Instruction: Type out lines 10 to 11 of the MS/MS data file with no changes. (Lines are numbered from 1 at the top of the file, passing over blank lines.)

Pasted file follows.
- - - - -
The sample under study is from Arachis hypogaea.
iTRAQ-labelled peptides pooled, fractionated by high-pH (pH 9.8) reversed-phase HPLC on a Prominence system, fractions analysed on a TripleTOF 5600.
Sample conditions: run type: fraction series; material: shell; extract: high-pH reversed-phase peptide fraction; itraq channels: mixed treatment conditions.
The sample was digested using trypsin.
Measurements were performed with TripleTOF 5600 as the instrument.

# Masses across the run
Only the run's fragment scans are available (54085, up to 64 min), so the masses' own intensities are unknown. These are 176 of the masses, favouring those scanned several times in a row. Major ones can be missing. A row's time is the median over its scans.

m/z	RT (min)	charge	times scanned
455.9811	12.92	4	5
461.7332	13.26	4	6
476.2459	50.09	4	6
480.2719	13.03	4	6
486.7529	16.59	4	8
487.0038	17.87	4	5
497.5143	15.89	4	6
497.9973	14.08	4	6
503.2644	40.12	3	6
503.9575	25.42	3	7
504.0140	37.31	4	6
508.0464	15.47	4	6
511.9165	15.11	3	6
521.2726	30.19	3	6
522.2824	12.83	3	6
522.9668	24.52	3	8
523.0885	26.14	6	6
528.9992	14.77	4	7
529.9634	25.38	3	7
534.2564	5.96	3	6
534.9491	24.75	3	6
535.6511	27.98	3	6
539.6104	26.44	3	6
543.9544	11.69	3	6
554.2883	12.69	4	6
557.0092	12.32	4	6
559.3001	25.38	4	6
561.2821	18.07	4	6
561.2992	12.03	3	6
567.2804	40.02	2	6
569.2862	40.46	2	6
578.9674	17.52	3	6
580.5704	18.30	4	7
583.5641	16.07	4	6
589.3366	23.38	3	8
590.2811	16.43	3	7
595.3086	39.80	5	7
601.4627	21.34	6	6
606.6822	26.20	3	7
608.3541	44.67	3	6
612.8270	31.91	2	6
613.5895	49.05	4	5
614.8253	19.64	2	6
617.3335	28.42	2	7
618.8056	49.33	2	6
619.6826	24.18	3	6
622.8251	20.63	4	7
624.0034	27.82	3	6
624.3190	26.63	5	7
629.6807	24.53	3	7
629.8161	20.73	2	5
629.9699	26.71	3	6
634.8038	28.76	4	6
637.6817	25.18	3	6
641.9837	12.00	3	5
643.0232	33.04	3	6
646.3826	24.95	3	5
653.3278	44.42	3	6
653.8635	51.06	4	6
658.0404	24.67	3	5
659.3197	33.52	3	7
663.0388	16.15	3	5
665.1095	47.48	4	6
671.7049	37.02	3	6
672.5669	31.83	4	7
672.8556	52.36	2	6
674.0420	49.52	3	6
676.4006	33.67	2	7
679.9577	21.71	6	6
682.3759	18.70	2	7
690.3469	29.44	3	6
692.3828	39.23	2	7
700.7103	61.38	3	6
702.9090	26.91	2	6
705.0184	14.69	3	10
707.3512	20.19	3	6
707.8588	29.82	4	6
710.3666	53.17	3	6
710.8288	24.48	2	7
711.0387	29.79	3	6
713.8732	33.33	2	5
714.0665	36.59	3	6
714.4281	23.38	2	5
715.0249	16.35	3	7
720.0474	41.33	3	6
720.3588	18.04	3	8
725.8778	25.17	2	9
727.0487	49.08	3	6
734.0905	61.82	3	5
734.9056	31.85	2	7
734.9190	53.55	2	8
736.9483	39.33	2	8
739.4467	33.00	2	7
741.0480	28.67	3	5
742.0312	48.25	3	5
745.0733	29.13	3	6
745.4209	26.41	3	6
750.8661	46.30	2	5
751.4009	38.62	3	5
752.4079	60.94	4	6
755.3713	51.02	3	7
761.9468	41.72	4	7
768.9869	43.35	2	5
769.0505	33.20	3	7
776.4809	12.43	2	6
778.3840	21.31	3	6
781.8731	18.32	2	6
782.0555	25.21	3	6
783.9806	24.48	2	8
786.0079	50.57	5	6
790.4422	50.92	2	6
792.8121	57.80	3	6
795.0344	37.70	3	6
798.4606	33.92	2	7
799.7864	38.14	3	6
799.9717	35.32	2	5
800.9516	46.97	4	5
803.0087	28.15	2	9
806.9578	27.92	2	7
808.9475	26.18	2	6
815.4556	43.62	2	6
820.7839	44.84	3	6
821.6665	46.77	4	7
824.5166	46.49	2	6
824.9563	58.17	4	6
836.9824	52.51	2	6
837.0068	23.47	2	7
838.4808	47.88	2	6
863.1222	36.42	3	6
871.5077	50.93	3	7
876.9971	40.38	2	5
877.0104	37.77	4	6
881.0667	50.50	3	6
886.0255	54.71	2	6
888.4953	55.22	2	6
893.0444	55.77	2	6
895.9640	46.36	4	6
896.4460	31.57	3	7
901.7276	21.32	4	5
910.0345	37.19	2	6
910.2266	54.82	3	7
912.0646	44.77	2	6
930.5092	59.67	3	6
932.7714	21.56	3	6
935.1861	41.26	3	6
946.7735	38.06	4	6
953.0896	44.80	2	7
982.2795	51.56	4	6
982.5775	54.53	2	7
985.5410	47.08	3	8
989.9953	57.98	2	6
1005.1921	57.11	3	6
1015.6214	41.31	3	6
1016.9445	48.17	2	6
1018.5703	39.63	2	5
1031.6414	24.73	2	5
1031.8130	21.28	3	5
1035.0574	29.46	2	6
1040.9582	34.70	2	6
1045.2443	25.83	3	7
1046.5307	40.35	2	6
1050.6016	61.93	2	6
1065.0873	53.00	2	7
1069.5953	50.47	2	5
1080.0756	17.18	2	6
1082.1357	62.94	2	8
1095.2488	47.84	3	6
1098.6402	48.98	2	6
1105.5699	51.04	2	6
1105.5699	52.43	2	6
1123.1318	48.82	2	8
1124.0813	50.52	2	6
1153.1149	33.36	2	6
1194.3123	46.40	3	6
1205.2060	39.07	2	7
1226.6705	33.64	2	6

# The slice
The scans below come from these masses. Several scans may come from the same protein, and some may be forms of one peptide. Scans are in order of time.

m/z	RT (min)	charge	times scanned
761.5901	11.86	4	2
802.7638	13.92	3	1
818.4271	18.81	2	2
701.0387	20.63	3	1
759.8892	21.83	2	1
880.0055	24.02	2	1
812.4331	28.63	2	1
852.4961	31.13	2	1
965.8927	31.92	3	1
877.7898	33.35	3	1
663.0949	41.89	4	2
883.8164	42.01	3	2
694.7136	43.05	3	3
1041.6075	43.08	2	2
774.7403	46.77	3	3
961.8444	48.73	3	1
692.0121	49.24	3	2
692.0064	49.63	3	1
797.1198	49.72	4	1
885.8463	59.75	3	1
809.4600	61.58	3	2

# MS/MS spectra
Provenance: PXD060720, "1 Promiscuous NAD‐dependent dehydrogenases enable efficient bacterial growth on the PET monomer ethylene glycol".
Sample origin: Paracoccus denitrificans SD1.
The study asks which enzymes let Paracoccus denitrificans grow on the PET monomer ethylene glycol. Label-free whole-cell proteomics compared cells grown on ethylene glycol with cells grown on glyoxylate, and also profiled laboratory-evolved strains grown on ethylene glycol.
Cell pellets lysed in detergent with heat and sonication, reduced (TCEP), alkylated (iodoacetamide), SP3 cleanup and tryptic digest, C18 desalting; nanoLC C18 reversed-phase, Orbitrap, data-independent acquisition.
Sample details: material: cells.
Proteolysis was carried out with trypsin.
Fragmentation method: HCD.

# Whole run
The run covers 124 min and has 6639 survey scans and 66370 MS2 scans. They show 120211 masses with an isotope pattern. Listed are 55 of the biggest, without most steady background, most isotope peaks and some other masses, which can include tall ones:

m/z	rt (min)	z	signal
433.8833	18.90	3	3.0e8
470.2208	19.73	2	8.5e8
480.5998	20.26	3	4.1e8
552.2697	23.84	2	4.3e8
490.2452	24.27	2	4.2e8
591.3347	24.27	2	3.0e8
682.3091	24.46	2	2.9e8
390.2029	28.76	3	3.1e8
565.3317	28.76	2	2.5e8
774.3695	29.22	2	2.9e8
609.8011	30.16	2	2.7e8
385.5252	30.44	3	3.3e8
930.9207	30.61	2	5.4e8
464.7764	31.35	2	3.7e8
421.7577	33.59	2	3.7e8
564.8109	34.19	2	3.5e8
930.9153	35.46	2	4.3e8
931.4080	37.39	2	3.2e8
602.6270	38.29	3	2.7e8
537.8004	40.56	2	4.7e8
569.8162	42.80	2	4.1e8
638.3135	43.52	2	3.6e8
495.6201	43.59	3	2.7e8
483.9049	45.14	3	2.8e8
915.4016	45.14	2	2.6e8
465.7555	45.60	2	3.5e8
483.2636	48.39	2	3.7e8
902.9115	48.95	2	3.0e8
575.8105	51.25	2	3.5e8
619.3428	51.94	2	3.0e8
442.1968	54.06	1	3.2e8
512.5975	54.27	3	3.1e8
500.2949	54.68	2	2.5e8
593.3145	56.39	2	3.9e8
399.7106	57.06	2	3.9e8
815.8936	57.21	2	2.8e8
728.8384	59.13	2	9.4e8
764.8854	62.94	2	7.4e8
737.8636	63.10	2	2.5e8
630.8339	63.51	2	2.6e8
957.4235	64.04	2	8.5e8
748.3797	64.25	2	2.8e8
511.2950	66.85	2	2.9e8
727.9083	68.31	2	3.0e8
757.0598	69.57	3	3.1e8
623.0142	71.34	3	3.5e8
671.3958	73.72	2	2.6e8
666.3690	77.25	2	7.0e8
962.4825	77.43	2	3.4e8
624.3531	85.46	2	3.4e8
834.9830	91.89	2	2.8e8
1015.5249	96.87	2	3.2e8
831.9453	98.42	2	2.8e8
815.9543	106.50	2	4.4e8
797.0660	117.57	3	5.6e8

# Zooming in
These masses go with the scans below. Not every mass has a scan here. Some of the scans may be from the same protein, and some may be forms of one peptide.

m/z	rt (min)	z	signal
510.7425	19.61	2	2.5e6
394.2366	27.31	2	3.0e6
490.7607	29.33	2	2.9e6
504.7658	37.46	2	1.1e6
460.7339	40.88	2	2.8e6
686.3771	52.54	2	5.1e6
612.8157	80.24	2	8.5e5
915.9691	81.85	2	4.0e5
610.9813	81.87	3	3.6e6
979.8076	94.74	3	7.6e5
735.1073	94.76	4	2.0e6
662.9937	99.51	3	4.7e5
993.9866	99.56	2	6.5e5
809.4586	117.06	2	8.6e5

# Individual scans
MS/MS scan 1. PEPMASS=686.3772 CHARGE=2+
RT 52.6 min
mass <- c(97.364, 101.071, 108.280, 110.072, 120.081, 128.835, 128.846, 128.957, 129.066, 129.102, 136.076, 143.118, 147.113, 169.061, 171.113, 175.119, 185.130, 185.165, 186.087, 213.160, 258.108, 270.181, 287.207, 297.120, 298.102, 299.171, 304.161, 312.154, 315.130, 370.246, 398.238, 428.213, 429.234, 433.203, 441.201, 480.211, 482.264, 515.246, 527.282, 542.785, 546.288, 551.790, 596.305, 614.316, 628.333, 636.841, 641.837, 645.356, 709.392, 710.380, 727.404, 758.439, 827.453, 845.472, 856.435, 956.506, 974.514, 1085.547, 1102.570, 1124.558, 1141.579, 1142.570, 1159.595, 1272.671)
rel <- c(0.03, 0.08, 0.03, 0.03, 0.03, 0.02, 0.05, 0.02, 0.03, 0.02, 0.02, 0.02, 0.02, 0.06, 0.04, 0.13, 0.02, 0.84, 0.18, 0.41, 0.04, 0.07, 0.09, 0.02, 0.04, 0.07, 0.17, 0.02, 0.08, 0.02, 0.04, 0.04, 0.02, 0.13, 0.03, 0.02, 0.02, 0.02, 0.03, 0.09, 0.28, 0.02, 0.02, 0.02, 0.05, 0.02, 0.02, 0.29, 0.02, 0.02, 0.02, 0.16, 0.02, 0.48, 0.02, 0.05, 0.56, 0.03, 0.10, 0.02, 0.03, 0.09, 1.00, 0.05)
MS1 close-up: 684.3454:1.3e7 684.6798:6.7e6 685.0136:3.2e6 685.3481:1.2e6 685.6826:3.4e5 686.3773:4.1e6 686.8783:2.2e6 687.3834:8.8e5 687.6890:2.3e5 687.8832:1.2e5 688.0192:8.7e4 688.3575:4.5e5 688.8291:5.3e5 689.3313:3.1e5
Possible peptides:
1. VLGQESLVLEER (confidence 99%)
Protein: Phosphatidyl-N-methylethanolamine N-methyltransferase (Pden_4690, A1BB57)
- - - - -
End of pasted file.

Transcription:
461.7332	13.26	4	6
476.2459	50.09	4	6